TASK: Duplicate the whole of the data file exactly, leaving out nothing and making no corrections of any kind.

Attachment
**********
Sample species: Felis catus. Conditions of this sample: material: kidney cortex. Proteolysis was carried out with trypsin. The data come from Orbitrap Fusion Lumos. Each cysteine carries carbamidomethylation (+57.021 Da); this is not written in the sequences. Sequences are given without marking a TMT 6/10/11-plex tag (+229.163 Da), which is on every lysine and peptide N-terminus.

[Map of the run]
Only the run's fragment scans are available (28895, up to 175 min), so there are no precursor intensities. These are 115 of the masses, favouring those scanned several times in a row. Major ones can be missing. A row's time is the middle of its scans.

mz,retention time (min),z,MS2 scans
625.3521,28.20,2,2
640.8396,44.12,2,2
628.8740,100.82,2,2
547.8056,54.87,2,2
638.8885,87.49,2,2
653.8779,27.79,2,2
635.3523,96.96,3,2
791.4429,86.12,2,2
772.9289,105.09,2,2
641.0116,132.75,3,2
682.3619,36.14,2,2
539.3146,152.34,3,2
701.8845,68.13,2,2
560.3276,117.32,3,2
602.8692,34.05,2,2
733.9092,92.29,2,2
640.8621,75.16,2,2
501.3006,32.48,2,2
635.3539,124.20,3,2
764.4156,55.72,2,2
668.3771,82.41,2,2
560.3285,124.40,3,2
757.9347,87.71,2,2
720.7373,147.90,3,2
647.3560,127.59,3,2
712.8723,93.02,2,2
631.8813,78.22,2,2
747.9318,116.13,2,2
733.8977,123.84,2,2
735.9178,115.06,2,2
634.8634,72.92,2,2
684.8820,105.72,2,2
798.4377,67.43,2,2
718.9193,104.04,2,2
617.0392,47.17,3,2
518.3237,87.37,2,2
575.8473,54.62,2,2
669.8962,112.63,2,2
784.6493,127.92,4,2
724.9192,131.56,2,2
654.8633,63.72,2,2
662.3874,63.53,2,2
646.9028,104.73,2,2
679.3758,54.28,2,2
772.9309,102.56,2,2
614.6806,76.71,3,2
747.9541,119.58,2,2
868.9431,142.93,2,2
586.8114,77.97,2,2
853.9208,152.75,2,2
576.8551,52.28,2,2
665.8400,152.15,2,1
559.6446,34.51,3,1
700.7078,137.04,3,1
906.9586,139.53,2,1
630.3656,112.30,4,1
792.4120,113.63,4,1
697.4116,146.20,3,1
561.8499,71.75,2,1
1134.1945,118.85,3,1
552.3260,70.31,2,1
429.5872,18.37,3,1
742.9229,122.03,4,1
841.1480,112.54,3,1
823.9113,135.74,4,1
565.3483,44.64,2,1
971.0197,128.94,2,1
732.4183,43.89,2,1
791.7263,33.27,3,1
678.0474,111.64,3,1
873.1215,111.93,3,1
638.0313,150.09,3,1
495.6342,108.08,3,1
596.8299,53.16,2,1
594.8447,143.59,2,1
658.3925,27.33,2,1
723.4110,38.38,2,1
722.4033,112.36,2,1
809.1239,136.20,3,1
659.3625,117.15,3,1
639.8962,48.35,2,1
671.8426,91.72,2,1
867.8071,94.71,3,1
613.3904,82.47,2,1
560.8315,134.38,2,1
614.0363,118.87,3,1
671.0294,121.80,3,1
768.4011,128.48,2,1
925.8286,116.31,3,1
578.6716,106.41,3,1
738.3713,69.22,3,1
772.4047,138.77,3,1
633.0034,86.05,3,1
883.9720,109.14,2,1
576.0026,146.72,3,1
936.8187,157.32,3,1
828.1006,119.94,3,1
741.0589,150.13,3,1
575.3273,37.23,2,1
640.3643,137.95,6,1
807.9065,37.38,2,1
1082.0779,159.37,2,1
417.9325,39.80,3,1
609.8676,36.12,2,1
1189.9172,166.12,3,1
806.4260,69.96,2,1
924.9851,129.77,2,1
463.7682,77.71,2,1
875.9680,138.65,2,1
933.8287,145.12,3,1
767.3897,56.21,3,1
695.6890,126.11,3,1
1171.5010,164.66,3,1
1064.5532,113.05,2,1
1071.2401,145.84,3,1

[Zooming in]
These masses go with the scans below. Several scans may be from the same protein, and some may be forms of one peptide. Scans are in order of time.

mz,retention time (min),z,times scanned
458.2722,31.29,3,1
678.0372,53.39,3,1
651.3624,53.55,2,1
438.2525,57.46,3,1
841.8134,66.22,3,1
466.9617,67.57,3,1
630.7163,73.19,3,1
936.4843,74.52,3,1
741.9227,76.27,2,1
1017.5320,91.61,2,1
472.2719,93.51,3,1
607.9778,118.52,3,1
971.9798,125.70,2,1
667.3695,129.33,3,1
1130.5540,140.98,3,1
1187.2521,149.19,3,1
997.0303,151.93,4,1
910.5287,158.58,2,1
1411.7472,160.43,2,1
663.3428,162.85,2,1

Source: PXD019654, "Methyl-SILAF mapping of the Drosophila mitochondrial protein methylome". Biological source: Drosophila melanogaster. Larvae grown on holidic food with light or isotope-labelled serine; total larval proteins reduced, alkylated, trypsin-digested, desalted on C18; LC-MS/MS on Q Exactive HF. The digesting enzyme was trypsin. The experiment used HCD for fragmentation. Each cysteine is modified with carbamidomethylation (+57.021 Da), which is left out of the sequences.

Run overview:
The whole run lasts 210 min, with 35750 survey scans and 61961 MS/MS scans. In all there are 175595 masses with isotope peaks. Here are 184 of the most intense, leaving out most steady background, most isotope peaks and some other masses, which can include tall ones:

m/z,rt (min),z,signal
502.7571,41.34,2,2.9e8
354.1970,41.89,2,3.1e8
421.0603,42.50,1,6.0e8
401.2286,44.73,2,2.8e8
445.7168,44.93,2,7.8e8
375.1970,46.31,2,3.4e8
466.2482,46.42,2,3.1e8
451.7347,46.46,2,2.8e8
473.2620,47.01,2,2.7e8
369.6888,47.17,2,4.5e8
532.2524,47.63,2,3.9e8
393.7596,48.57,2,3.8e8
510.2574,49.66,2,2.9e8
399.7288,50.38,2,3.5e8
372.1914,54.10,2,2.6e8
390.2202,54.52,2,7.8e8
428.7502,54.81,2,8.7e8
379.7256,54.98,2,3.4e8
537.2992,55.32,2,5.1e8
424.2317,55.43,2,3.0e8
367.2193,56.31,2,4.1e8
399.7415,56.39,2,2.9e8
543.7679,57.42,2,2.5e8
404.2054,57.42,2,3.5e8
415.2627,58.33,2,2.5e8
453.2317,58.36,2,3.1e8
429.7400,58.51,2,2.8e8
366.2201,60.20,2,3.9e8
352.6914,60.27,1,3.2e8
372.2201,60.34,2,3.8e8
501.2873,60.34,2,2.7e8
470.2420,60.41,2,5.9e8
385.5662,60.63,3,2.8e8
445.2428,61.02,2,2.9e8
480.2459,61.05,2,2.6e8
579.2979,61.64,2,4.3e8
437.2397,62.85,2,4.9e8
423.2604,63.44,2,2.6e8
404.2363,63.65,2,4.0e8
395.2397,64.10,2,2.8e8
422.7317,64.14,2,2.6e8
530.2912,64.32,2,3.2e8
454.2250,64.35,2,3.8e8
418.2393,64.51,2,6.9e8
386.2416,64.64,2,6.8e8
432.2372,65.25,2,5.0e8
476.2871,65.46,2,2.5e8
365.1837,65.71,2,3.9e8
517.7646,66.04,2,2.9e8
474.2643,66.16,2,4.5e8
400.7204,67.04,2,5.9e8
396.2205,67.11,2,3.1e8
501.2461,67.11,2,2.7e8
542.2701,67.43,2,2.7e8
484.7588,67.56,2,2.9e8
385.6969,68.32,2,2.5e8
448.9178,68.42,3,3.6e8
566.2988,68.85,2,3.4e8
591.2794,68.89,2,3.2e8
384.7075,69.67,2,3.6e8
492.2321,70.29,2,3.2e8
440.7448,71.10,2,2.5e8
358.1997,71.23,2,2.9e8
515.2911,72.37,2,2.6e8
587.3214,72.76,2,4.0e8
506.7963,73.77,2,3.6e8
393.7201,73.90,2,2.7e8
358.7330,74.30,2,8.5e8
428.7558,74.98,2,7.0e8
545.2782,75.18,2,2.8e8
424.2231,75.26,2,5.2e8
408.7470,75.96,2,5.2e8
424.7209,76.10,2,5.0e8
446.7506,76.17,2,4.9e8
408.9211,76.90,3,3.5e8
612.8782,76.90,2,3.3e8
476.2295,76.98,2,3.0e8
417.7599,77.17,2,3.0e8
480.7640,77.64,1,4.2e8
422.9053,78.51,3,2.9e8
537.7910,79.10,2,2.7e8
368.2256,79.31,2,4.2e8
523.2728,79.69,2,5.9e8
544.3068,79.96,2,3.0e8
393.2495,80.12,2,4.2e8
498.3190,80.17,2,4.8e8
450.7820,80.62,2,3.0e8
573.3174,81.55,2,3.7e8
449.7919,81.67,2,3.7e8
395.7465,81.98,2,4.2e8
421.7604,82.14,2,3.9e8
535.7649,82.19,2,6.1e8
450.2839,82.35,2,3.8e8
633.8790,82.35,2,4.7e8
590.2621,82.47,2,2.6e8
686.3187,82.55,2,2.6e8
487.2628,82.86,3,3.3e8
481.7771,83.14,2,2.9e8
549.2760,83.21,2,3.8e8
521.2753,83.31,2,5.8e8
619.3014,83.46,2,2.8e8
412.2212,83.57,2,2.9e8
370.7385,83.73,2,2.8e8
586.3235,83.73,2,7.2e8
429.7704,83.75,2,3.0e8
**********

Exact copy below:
Sample species: Felis catus. Conditions of this sample: material: kidney cortex. Proteolysis was carried out with trypsin. The data come from Orbitrap Fusion Lumos. Each cysteine carries carbamidomethylation (+57.021 Da); this is not written in the sequences. Sequences are given without marking a TMT 6/10/11-plex tag (+229.163 Da), which is on every lysine and peptide N-terminus.

[Map of the run]
Only the run's fragment scans are available (28895, up to 175 min), so there are no precursor intensities. These are 115 of the masses, favouring those scanned several times in a row. Major ones can be missing. A row's time is the middle of its scans.

mz,retention time (min),z,MS2 scans
625.3521,28.20,2,2
640.8396,44.12,2,2
628.8740,100.82,2,2
547.8056,54.87,2,2
638.8885,87.49,2,2
653.8779,27.79,2,2
635.3523,96.96,3,2
791.4429,86.12,2,2
772.9289,105.09,2,2
641.0116,132.75,3,2
682.3619,36.14,2,2
539.3146,152.34,3,2
701.8845,68.13,2,2
560.3276,117.32,3,2
602.8692,34.05,2,2
733.9092,92.29,2,2
640.8621,75.16,2,2
501.3006,32.48,2,2
635.3539,124.20,3,2
764.4156,55.72,2,2
668.3771,82.41,2,2
560.3285,124.40,3,2
757.9347,87.71,2,2
720.7373,147.90,3,2
647.3560,127.59,3,2
712.8723,93.02,2,2
631.8813,78.22,2,2
747.9318,116.13,2,2
733.8977,123.84,2,2
735.9178,115.06,2,2
634.8634,72.92,2,2
684.8820,105.72,2,2
798.4377,67.43,2,2
718.9193,104.04,2,2
617.0392,47.17,3,2
518.3237,87.37,2,2
575.8473,54.62,2,2
669.8962,112.63,2,2
784.6493,127.92,4,2
724.9192,131.56,2,2
654.8633,63.72,2,2
662.3874,63.53,2,2
646.9028,104.73,2,2
679.3758,54.28,2,2
772.9309,102.56,2,2
614.6806,76.71,3,2
747.9541,119.58,2,2
868.9431,142.93,2,2
586.8114,77.97,2,2
853.9208,152.75,2,2
576.8551,52.28,2,2
665.8400,152.15,2,1
559.6446,34.51,3,1
700.7078,137.04,3,1
906.9586,139.53,2,1
630.3656,112.30,4,1
792.4120,113.63,4,1
697.4116,146.20,3,1
561.8499,71.75,2,1
1134.1945,118.85,3,1
552.3260,70.31,2,1
429.5872,18.37,3,1
742.9229,122.03,4,1
841.1480,112.54,3,1
823.9113,135.74,4,1
565.3483,44.64,2,1
971.0197,128.94,2,1
732.4183,43.89,2,1
791.7263,33.27,3,1
678.0474,111.64,3,1
873.1215,111.93,3,1
638.0313,150.09,3,1
495.6342,108.08,3,1
596.8299,53.16,2,1
594.8447,143.59,2,1
658.3925,27.33,2,1
723.4110,38.38,2,1
722.4033,112.36,2,1
809.1239,136.20,3,1
659.3625,117.15,3,1
639.8962,48.35,2,1
671.8426,91.72,2,1
867.8071,94.71,3,1
613.3904,82.47,2,1
560.8315,134.38,2,1
614.0363,118.87,3,1
671.0294,121.80,3,1
768.4011,128.48,2,1
925.8286,116.31,3,1
578.6716,106.41,3,1
738.3713,69.22,3,1
772.4047,138.77,3,1
633.0034,86.05,3,1
883.9720,109.14,2,1
576.0026,146.72,3,1
936.8187,157.32,3,1
828.1006,119.94,3,1
741.0589,150.13,3,1
575.3273,37.23,2,1
640.3643,137.95,6,1
807.9065,37.38,2,1
1082.0779,159.37,2,1
417.9325,39.80,3,1
609.8676,36.12,2,1
1189.9172,166.12,3,1
806.4260,69.96,2,1
924.9851,129.77,2,1
463.7682,77.71,2,1
875.9680,138.65,2,1
933.8287,145.12,3,1
767.3897,56.21,3,1
695.6890,126.11,3,1
1171.5010,164.66,3,1
1064.5532,113.05,2,1
1071.2401,145.84,3,1

[Zooming in]
These masses go with the scans below. Several scans may be from the same protein, and some may be forms of one peptide. Scans are in order of time.

mz,retention time (min),z,times scanned
458.2722,31.29,3,1
678.0372,53.39,3,1
651.3624,53.55,2,1
438.2525,57.46,3,1
841.8134,66.22,3,1
466.9617,67.57,3,1
630.7163,73.19,3,1
936.4843,74.52,3,1
741.9227,76.27,2,1
1017.5320,91.61,2,1
472.2719,93.51,3,1
607.9778,118.52,3,1
971.9798,125.70,2,1
667.3695,129.33,3,1
1130.5540,140.98,3,1
1187.2521,149.19,3,1
997.0303,151.93,4,1
910.5287,158.58,2,1
1411.7472,160.43,2,1
663.3428,162.85,2,1

Source: PXD019654, "Methyl-SILAF mapping of the Drosophila mitochondrial protein methylome". Biological source: Drosophila melanogaster. Larvae grown on holidic food with light or isotope-labelled serine; total larval proteins reduced, alkylated, trypsin-digested, desalted on C18; LC-MS/MS on Q Exactive HF. The digesting enzyme was trypsin. The experiment used HCD for fragmentation. Each cysteine is modified with carbamidomethylation (+57.021 Da), which is left out of the sequences.

Run overview:
The whole run lasts 210 min, with 35750 survey scans and 61961 MS/MS scans. In all there are 175595 masses with isotope peaks. Here are 184 of the most intense, leaving out most steady background, most isotope peaks and some other masses, which can include tall ones:

m/z,rt (min),z,signal
502.7571,41.34,2,2.9e8
354.1970,41.89,2,3.1e8
421.0603,42.50,1,6.0e8
401.2286,44.73,2,2.8e8
445.7168,44.93,2,7.8e8
375.1970,46.31,2,3.4e8
466.2482,46.42,2,3.1e8
451.7347,46.46,2,2.8e8
473.2620,47.01,2,2.7e8
369.6888,47.17,2,4.5e8
532.2524,47.63,2,3.9e8
393.7596,48.57,2,3.8e8
510.2574,49.66,2,2.9e8
399.7288,50.38,2,3.5e8
372.1914,54.10,2,2.6e8
390.2202,54.52,2,7.8e8
428.7502,54.81,2,8.7e8
379.7256,54.98,2,3.4e8
537.2992,55.32,2,5.1e8
424.2317,55.43,2,3.0e8
367.2193,56.31,2,4.1e8
399.7415,56.39,2,2.9e8
543.7679,57.42,2,2.5e8
404.2054,57.42,2,3.5e8
415.2627,58.33,2,2.5e8
453.2317,58.36,2,3.1e8
429.7400,58.51,2,2.8e8
366.2201,60.20,2,3.9e8
352.6914,60.27,1,3.2e8
372.2201,60.34,2,3.8e8
501.2873,60.34,2,2.7e8
470.2420,60.41,2,5.9e8
385.5662,60.63,3,2.8e8
445.2428,61.02,2,2.9e8
480.2459,61.05,2,2.6e8
579.2979,61.64,2,4.3e8
437.2397,62.85,2,4.9e8
423.2604,63.44,2,2.6e8
404.2363,63.65,2,4.0e8
395.2397,64.10,2,2.8e8
422.7317,64.14,2,2.6e8
530.2912,64.32,2,3.2e8
454.2250,64.35,2,3.8e8
418.2393,64.51,2,6.9e8
386.2416,64.64,2,6.8e8
432.2372,65.25,2,5.0e8
476.2871,65.46,2,2.5e8
365.1837,65.71,2,3.9e8
517.7646,66.04,2,2.9e8
474.2643,66.16,2,4.5e8
400.7204,67.04,2,5.9e8
396.2205,67.11,2,3.1e8
501.2461,67.11,2,2.7e8
542.2701,67.43,2,2.7e8
484.7588,67.56,2,2.9e8
385.6969,68.32,2,2.5e8
448.9178,68.42,3,3.6e8
566.2988,68.85,2,3.4e8
591.2794,68.89,2,3.2e8
384.7075,69.67,2,3.6e8
492.2321,70.29,2,3.2e8
440.7448,71.10,2,2.5e8
358.1997,71.23,2,2.9e8
515.2911,72.37,2,2.6e8
587.3214,72.76,2,4.0e8
506.7963,73.77,2,3.6e8
393.7201,73.90,2,2.7e8
358.7330,74.30,2,8.5e8
428.7558,74.98,2,7.0e8
545.2782,75.18,2,2.8e8
424.2231,75.26,2,5.2e8
408.7470,75.96,2,5.2e8
424.7209,76.10,2,5.0e8
446.7506,76.17,2,4.9e8
408.9211,76.90,3,3.5e8
612.8782,76.90,2,3.3e8
476.2295,76.98,2,3.0e8
417.7599,77.17,2,3.0e8
480.7640,77.64,1,4.2e8
422.9053,78.51,3,2.9e8
537.7910,79.10,2,2.7e8
368.2256,79.31,2,4.2e8
523.2728,79.69,2,5.9e8
544.3068,79.96,2,3.0e8
393.2495,80.12,2,4.2e8
498.3190,80.17,2,4.8e8
450.7820,80.62,2,3.0e8
573.3174,81.55,2,3.7e8
449.7919,81.67,2,3.7e8
395.7465,81.98,2,4.2e8
421.7604,82.14,2,3.9e8
535.7649,82.19,2,6.1e8
450.2839,82.35,2,3.8e8
633.8790,82.35,2,4.7e8
590.2621,82.47,2,2.6e8
686.3187,82.55,2,2.6e8
487.2628,82.86,3,3.3e8
481.7771,83.14,2,2.9e8
549.2760,83.21,2,3.8e8
521.2753,83.31,2,5.8e8
619.3014,83.46,2,2.8e8
412.2212,83.57,2,2.9e8
370.7385,83.73,2,2.8e8
586.3235,83.73,2,7.2e8
429.7704,83.75,2,3.0e8